Jan 12, 2014; Denver, CO, USA; Denver Broncos linebacker Brandon Marshall (right) and linebacker Steven Johnson against the San Diego Chargers during the 2013 AFC divisional playoff football game at Sports Authority Field at Mile High. Mandatory Credit: Mark J. Rebilas-USA TODAY Sports
HOW WILL BRANDON MARSHALL PERFORM AS THE NEW WEAKSIDE LINEBACKER?
On Tuesday, the Broncos lost starting weakside linebacker, Danny Trevathan, to a fractured shin. He’ll be out 6-8 weeks, although he claims he can make it back in 4-6. Only time will tell.
In the meantime, it’s the next man up. And that man is “the other” Brandon Marshall.
Like Trevathan, Marshall was a mid-round pick in the 2012 draft, selected by the Jacksonville Jaguars in the 5th round (higher than Trevathan).
His time with the Jags was up and down. After bouncing between the active roster and the practice squad throughout his rookie year, the Jags ultimately released him in August of 2013.
The Broncos later signed him to their practice squad, but ended up promoting him to the active roster in December, following the season-ending injury to Von Miller.
Marshall faces a stiff challenge in replacing Trevathan, even if it is only for a short time. Trevathan is a 3 down linebacker.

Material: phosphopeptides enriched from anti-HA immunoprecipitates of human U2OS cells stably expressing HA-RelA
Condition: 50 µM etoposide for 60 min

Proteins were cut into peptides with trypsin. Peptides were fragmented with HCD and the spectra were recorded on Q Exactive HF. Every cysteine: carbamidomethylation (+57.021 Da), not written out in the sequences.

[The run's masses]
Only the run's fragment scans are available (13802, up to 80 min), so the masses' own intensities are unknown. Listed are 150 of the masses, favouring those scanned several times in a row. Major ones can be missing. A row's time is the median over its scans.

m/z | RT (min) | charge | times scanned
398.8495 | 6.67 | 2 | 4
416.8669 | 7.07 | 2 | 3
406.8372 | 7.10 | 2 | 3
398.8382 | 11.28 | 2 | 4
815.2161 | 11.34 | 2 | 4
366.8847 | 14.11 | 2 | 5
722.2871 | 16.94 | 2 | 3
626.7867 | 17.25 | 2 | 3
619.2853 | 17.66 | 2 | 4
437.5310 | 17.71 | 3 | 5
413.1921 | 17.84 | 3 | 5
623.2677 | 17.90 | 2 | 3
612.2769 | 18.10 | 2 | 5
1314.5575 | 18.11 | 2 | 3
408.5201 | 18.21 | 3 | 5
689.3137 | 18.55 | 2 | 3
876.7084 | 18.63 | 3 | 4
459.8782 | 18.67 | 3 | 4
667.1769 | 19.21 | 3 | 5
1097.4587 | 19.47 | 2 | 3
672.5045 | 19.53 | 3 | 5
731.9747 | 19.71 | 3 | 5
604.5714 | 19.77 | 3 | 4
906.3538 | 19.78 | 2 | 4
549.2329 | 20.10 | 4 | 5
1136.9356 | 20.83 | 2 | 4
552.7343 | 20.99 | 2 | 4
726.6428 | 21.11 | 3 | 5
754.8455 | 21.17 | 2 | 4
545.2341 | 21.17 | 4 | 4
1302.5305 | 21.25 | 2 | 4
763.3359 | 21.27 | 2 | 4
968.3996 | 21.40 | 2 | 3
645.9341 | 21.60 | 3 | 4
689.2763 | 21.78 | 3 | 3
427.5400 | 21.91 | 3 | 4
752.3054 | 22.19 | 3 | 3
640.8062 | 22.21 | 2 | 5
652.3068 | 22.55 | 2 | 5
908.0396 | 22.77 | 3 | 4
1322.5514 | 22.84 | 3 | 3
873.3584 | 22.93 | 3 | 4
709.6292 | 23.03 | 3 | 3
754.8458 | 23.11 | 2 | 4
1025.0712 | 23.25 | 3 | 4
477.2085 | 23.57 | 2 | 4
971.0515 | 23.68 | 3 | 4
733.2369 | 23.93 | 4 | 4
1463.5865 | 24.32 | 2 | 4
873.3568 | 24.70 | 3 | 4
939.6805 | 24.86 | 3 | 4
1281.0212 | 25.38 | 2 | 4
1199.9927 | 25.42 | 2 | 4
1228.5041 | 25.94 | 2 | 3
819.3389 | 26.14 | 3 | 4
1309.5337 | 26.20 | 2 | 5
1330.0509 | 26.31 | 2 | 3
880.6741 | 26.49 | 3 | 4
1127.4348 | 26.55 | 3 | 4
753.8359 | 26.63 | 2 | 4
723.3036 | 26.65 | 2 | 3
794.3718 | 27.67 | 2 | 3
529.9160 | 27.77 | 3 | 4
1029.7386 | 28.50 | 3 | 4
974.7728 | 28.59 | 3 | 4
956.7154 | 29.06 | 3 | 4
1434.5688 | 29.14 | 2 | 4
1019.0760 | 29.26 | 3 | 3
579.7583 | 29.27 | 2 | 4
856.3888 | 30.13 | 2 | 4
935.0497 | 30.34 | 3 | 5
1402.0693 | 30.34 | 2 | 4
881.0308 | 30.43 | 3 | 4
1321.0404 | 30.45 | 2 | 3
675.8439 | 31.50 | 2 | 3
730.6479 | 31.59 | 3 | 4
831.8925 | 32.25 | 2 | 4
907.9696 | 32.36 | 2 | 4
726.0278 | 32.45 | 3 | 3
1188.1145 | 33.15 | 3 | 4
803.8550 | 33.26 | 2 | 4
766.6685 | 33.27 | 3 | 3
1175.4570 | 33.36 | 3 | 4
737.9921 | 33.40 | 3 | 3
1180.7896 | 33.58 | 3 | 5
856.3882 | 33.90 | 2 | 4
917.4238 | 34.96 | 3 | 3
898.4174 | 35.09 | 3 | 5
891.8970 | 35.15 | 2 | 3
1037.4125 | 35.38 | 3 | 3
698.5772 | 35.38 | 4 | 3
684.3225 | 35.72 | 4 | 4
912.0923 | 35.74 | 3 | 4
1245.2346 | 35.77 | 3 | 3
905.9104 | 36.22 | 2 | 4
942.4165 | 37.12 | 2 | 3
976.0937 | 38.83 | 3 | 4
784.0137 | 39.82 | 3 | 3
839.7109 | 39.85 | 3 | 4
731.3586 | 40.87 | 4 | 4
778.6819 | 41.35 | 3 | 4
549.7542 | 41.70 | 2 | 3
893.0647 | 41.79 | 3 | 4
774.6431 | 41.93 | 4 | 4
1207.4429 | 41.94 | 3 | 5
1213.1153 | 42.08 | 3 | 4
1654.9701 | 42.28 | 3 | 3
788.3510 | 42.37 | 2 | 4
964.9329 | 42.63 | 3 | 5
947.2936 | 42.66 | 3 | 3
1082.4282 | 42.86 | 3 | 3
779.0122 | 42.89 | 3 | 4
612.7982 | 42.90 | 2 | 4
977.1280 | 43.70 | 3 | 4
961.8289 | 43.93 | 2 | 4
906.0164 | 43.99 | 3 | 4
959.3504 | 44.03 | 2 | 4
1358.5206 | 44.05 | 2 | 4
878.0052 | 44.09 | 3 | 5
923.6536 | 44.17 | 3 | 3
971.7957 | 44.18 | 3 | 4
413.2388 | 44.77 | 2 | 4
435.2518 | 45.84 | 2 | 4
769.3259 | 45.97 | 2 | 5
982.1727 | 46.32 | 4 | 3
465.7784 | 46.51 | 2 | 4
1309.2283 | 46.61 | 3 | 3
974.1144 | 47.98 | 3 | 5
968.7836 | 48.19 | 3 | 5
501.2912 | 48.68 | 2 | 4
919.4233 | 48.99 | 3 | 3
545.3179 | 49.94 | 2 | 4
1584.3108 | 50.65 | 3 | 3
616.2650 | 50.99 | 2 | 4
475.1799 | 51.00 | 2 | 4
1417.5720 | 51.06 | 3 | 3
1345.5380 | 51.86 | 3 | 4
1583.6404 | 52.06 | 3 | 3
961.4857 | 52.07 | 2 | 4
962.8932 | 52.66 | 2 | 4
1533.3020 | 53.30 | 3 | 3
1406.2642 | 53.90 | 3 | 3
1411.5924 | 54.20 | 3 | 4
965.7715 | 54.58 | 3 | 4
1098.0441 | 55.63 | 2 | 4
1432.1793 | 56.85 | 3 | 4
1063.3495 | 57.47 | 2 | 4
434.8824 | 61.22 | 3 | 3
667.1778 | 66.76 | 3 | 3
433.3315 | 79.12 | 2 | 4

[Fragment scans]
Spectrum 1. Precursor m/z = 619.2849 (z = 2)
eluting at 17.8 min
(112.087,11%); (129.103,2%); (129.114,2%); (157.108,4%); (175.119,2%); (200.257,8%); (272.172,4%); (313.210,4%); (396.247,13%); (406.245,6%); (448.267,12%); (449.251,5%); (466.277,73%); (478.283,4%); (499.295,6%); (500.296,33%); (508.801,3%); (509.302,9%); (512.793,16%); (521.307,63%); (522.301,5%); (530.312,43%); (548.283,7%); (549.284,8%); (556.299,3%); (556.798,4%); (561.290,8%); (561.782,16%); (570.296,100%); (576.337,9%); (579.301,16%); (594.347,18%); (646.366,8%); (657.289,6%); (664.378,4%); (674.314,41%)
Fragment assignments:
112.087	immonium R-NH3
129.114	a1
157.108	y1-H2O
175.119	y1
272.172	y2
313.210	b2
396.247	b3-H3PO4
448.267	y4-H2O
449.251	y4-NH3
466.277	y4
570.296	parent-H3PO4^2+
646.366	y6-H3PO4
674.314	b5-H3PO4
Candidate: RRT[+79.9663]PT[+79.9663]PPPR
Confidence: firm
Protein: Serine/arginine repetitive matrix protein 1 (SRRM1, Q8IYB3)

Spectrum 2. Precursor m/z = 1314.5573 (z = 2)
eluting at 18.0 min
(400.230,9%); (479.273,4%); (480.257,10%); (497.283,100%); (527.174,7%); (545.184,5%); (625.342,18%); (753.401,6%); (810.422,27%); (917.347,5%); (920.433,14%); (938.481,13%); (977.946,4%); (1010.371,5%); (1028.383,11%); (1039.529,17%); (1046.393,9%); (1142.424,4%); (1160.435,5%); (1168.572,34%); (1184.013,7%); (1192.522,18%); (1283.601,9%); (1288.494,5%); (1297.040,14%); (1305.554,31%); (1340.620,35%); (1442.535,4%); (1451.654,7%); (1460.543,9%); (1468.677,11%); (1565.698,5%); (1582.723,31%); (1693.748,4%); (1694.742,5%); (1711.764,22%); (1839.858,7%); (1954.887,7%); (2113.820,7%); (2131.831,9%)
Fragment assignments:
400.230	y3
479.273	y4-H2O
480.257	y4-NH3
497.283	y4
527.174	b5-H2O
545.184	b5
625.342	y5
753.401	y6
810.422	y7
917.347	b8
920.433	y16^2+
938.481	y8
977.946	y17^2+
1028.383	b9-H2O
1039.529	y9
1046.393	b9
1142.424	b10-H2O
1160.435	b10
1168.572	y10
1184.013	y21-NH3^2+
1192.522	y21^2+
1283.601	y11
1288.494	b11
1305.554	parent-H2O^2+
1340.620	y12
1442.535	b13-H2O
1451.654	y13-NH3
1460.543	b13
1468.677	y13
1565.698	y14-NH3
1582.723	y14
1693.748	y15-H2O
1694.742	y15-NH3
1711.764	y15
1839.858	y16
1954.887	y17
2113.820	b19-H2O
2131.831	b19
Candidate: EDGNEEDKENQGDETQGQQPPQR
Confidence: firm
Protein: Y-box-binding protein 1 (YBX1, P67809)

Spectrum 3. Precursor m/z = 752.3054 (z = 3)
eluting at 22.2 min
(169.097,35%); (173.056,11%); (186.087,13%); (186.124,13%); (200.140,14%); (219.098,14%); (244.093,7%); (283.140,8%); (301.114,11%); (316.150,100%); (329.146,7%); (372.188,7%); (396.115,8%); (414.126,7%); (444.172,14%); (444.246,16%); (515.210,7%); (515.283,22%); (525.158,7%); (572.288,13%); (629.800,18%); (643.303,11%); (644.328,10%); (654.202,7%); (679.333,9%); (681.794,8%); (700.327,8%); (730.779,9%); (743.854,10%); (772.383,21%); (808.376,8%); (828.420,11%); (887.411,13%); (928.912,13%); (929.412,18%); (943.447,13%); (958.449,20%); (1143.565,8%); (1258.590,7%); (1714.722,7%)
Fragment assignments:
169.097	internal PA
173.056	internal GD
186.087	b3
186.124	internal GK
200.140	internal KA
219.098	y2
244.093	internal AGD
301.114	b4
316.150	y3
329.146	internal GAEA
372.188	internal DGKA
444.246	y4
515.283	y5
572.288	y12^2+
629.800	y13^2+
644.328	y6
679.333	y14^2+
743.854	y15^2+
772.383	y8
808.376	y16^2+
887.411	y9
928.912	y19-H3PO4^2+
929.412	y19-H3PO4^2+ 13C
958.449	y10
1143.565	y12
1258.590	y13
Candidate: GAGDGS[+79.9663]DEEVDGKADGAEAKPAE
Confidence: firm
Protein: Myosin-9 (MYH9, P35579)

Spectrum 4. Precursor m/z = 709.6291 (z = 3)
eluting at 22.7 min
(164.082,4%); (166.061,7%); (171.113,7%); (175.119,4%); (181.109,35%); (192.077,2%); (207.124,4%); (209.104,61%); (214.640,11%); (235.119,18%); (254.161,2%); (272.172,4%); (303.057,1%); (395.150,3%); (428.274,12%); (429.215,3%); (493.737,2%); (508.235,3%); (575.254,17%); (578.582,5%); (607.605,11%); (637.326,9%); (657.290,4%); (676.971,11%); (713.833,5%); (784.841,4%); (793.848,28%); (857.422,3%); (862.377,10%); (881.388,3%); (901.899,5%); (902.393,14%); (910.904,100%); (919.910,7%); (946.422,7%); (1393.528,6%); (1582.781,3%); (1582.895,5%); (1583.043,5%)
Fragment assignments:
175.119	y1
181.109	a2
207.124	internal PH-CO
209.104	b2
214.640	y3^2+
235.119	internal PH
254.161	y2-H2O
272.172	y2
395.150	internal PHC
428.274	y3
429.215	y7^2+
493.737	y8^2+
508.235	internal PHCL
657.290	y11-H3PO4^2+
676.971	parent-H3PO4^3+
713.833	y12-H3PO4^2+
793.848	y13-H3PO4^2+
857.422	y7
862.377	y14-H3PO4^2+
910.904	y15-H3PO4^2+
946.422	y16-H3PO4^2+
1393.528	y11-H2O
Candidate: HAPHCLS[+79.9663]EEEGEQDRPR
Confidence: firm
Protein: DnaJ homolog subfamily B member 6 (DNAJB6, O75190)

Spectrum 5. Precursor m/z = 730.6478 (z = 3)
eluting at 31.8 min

He plays the WILL in base package and stays in the game in nickel and dime sub-packages. In base, Trevathan is able to fly around the field and make plays in pursuit.
He provides run support on the weakside of the formation. And is usually responsible for covering the running back or tight end.
Trevathan’s value to the team especially comes to light in the sub-packages. He is excellent in man-coverage and is often times called upon to play zone, which he does well.
Trevathan also has the green dot on his helmet, which means he makes the calls on the field. It takes a very centered, knowledgeable player to be able to assimilate the call and translate it to the field. Communication is key. Trevathan does this well.
This is really the only area of concern I have with Brandon Marshall stepping in. He claims that he’s to a point in his development with the Broncos that he has the utmost confidence in being able to make the calls on the field. I hope he’s right.
Otherwise, as far as his role in the scheme, I think he’ll be able to hold down the fort just fine, until Danny Trevathan can return.
But it’ll be interesting to see how Marshall fits in and performs with the 1st team defense on Sunday.